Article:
Archive for the 'Diversity on the Bench' Category
Ethnic and gender diversity are factors Gov. Mark Dayton will take into consideration to fill two upcoming vacant seats on the Minnesota Supreme Court, reported the Associated Press.
“I’m conscious of the diversity factor,” Dayton told reporters at a national gathering of American Indian tribal leaders. “I’m also conscious that when Justice Wright departs there will be only one woman, the chief justice at that point. That’s also a consideration.”
AP also reported that the two departing justices, Alan Page and Wilhelmina Wright, are the court’s sole African Americans. According to the same source, the application period closed yesterday for Justice Page’s seat.
Justice at Stake believes that diversity on the bench improves the quality of justice and builds faith and confidence in the legitimacy of the courts. You can learn more from the JAS web page on the topic.
Is a historic judicial appointment near in Greene County, Mo.? According to the Springfield News-Leader, of eight applicants for a circuit judgeship there, six are women. Never before has a woman sat on the circuit bench in Greene County.
Under a merit selection system that took effect in 2008, the 31st Judicial Circuit Commission is interviewing candidates for the position in open proceedings, and will recommend three finalists to the governor, who will in turn appoint one of them. Before 2008, judges were chosen by election.
“I would hope that the commissioners there have an awareness that justice is most credible when it is more reflective of the community at large who will appear in front of a judge seeking fairness and judicial wisdom,” said Vivian Eveloff, founder and director of the Sue Shear Institute for Women in Public Life at the University of Missouri-St. Louis.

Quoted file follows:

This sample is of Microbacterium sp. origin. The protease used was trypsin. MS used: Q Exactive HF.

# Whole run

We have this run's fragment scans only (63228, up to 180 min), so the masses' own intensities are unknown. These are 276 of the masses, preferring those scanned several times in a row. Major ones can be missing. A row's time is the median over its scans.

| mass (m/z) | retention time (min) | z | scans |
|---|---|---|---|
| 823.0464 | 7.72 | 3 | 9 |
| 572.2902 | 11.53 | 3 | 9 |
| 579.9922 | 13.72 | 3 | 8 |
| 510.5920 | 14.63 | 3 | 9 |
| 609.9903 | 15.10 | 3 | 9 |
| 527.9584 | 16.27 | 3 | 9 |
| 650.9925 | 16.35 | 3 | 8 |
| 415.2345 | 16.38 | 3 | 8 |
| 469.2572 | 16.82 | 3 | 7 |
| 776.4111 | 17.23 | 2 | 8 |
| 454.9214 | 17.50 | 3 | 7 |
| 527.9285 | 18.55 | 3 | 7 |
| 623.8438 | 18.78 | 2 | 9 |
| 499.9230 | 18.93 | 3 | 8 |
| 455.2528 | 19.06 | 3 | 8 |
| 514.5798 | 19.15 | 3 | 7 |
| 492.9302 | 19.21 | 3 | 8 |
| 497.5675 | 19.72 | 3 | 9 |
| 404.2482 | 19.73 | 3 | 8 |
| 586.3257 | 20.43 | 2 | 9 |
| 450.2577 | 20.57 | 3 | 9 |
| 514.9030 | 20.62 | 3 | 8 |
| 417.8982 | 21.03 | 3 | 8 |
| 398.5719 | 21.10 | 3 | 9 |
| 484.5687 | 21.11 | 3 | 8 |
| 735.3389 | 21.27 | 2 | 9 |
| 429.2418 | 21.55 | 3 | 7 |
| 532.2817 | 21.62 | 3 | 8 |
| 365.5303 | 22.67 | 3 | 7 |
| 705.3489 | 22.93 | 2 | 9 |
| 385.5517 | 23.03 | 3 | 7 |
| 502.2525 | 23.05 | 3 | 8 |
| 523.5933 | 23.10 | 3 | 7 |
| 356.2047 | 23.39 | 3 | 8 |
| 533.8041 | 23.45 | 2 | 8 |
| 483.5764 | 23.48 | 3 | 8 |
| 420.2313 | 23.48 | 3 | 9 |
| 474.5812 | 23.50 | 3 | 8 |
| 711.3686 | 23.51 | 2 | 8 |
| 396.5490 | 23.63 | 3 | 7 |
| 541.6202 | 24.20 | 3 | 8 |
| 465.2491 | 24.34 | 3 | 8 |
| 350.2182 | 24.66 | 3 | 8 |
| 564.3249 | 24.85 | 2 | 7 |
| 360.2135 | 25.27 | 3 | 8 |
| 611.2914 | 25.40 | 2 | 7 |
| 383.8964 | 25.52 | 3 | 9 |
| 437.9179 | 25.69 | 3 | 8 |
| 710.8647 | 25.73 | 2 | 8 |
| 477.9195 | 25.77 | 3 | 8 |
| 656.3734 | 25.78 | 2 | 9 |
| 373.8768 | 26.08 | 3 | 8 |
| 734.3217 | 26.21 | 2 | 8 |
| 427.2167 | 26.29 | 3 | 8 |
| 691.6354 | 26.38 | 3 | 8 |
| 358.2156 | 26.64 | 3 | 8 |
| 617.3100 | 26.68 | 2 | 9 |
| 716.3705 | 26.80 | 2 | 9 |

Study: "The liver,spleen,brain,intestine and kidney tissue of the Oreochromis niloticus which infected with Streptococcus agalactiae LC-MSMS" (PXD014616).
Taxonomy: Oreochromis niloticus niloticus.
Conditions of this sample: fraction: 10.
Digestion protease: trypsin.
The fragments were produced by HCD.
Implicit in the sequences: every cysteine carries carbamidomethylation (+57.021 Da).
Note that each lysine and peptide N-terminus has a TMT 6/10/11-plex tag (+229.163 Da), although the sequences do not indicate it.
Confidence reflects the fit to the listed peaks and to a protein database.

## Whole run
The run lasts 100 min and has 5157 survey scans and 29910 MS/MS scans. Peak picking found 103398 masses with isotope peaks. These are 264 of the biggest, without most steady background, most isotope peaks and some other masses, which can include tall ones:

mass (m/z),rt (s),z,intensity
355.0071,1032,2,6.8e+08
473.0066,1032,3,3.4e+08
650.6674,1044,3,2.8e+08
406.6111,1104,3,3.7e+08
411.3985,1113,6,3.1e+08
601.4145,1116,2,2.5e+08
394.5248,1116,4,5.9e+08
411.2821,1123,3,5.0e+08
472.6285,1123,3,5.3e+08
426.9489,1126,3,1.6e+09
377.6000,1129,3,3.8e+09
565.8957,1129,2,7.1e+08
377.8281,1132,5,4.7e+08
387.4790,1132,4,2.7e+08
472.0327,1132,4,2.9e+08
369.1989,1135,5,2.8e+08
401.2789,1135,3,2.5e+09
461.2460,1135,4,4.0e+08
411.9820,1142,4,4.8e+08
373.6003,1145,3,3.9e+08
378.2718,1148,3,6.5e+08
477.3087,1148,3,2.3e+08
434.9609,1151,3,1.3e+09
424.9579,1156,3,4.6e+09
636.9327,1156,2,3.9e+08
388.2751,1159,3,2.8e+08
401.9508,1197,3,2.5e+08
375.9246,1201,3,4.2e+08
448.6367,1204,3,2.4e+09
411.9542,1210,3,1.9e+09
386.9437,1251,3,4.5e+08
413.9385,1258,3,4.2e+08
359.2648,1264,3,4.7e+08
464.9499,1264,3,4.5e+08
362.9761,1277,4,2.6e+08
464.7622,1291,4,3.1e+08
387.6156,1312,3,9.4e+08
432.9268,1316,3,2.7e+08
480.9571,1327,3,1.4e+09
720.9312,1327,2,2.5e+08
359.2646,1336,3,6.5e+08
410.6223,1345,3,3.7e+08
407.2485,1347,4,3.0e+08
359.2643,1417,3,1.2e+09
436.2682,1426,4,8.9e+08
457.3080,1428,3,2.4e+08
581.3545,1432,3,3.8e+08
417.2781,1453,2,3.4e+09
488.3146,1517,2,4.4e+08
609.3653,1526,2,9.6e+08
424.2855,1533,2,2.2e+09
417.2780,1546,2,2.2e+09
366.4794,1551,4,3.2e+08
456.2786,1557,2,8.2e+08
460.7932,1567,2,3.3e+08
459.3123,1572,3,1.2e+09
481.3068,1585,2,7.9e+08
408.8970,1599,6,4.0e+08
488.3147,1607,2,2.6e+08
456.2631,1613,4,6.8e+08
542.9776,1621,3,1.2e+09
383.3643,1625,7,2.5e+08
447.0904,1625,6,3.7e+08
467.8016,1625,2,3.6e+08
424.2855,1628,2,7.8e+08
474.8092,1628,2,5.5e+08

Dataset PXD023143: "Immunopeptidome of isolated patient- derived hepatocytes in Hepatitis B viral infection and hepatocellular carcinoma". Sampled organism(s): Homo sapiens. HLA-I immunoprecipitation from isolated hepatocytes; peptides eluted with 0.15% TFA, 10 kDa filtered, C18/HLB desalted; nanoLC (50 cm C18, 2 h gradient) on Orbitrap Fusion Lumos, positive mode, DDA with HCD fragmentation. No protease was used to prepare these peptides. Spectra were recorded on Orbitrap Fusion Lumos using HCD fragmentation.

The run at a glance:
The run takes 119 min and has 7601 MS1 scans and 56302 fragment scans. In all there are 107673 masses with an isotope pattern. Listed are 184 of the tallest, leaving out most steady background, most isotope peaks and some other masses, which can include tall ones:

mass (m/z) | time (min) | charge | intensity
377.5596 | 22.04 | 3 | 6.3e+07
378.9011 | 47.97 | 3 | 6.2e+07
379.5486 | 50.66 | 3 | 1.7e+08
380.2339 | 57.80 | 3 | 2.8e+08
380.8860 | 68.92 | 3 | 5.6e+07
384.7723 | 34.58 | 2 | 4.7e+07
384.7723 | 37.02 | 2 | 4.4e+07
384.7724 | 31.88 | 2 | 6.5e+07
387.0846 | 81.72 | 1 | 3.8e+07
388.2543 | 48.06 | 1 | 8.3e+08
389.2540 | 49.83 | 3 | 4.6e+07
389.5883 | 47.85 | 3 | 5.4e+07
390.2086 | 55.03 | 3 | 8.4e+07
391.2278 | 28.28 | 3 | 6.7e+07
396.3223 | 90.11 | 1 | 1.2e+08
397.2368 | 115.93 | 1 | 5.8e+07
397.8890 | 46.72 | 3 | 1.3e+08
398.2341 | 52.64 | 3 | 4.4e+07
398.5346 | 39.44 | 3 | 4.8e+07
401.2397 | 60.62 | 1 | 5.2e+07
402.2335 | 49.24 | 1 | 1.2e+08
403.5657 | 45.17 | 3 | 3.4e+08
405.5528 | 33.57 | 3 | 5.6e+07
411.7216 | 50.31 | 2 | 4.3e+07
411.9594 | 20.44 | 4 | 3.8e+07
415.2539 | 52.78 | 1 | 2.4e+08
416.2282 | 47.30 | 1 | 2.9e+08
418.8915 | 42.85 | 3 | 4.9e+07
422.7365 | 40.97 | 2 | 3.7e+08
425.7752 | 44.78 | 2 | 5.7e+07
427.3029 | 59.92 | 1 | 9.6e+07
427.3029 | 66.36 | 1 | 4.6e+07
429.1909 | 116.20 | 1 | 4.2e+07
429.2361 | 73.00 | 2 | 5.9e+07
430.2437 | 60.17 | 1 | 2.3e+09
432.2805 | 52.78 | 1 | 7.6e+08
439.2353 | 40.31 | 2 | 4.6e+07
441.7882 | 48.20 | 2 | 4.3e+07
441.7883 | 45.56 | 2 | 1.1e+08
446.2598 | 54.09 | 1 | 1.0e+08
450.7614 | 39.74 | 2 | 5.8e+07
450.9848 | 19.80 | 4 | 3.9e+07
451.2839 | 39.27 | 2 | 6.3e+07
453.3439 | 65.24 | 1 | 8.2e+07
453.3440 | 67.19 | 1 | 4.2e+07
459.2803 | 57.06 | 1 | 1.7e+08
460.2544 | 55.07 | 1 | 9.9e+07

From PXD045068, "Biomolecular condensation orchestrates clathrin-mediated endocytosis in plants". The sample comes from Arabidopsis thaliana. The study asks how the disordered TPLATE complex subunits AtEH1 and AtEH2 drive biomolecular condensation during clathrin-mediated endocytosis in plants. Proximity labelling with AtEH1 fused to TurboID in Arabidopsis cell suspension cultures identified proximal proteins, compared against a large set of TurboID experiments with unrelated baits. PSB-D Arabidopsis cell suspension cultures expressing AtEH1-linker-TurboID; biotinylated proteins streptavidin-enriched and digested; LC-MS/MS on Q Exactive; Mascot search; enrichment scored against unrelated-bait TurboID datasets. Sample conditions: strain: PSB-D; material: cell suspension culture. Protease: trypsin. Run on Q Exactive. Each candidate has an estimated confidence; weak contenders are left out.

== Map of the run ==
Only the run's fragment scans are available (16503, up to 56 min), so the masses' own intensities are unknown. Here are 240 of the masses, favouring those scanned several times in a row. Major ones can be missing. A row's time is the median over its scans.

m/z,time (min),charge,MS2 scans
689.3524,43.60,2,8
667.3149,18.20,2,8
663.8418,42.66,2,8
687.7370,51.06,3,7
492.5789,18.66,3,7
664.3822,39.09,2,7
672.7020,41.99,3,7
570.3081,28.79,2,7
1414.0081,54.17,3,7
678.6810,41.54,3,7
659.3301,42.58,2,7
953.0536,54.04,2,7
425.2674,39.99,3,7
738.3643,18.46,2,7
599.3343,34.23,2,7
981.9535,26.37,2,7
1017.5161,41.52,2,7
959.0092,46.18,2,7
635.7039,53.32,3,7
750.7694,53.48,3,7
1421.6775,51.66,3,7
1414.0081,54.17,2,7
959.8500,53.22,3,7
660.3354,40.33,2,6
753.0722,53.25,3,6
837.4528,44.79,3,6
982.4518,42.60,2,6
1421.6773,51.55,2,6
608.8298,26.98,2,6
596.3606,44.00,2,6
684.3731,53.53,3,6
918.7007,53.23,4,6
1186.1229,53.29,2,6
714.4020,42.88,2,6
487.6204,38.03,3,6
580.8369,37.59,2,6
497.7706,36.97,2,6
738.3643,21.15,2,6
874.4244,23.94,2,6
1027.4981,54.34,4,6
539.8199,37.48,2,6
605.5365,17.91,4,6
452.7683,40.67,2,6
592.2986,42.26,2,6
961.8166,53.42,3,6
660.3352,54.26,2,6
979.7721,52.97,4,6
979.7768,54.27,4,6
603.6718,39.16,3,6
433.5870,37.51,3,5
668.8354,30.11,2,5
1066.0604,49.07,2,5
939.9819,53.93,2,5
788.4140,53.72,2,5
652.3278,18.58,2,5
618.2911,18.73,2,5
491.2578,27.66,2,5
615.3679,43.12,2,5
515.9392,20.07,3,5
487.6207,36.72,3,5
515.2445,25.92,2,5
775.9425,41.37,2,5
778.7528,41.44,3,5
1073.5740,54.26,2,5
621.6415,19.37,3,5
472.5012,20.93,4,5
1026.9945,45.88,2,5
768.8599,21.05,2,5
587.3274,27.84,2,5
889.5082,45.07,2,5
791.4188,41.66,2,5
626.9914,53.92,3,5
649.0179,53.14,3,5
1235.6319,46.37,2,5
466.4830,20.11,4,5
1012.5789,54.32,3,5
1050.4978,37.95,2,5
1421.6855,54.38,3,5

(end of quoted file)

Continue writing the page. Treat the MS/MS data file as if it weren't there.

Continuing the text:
Diversity of professional experience is an element the Supreme Court is “sorely missing,” Supreme Court Justice Sonia Sotomayor recently told the ABA Section of International Law 2015 Spring Meeting, according to Metropolitan Corporate Counsel. She highlighted the lack of professional diversity on the court by saying “it makes people feel that we are not truly representing the views of the entire profession or the views of the country. And I think that is to a detriment.”
Sotomayor pointed out that Supreme Court justices do not have much experience with small or medium-sized firms or with their practice areas. She also mentioned there are a lot of former prosecutors on Court, but just one former solicitor general. These are factors that, when put together, “hurt the perception of the court.”
Since Connecticut Gov. Dannel Malloy took office in 2011, he has nominated 47 judges to the state Superior Court and 30 percent of them have been minority appointees.
According to a CT Mirror article, the increased diversity of appointees to the bench not only reflects a commitment by the governor to diversity but also “nearly two decades of effort by the judiciary and legal profession to demystify the process and broaden the pool of potential judicial candidates.”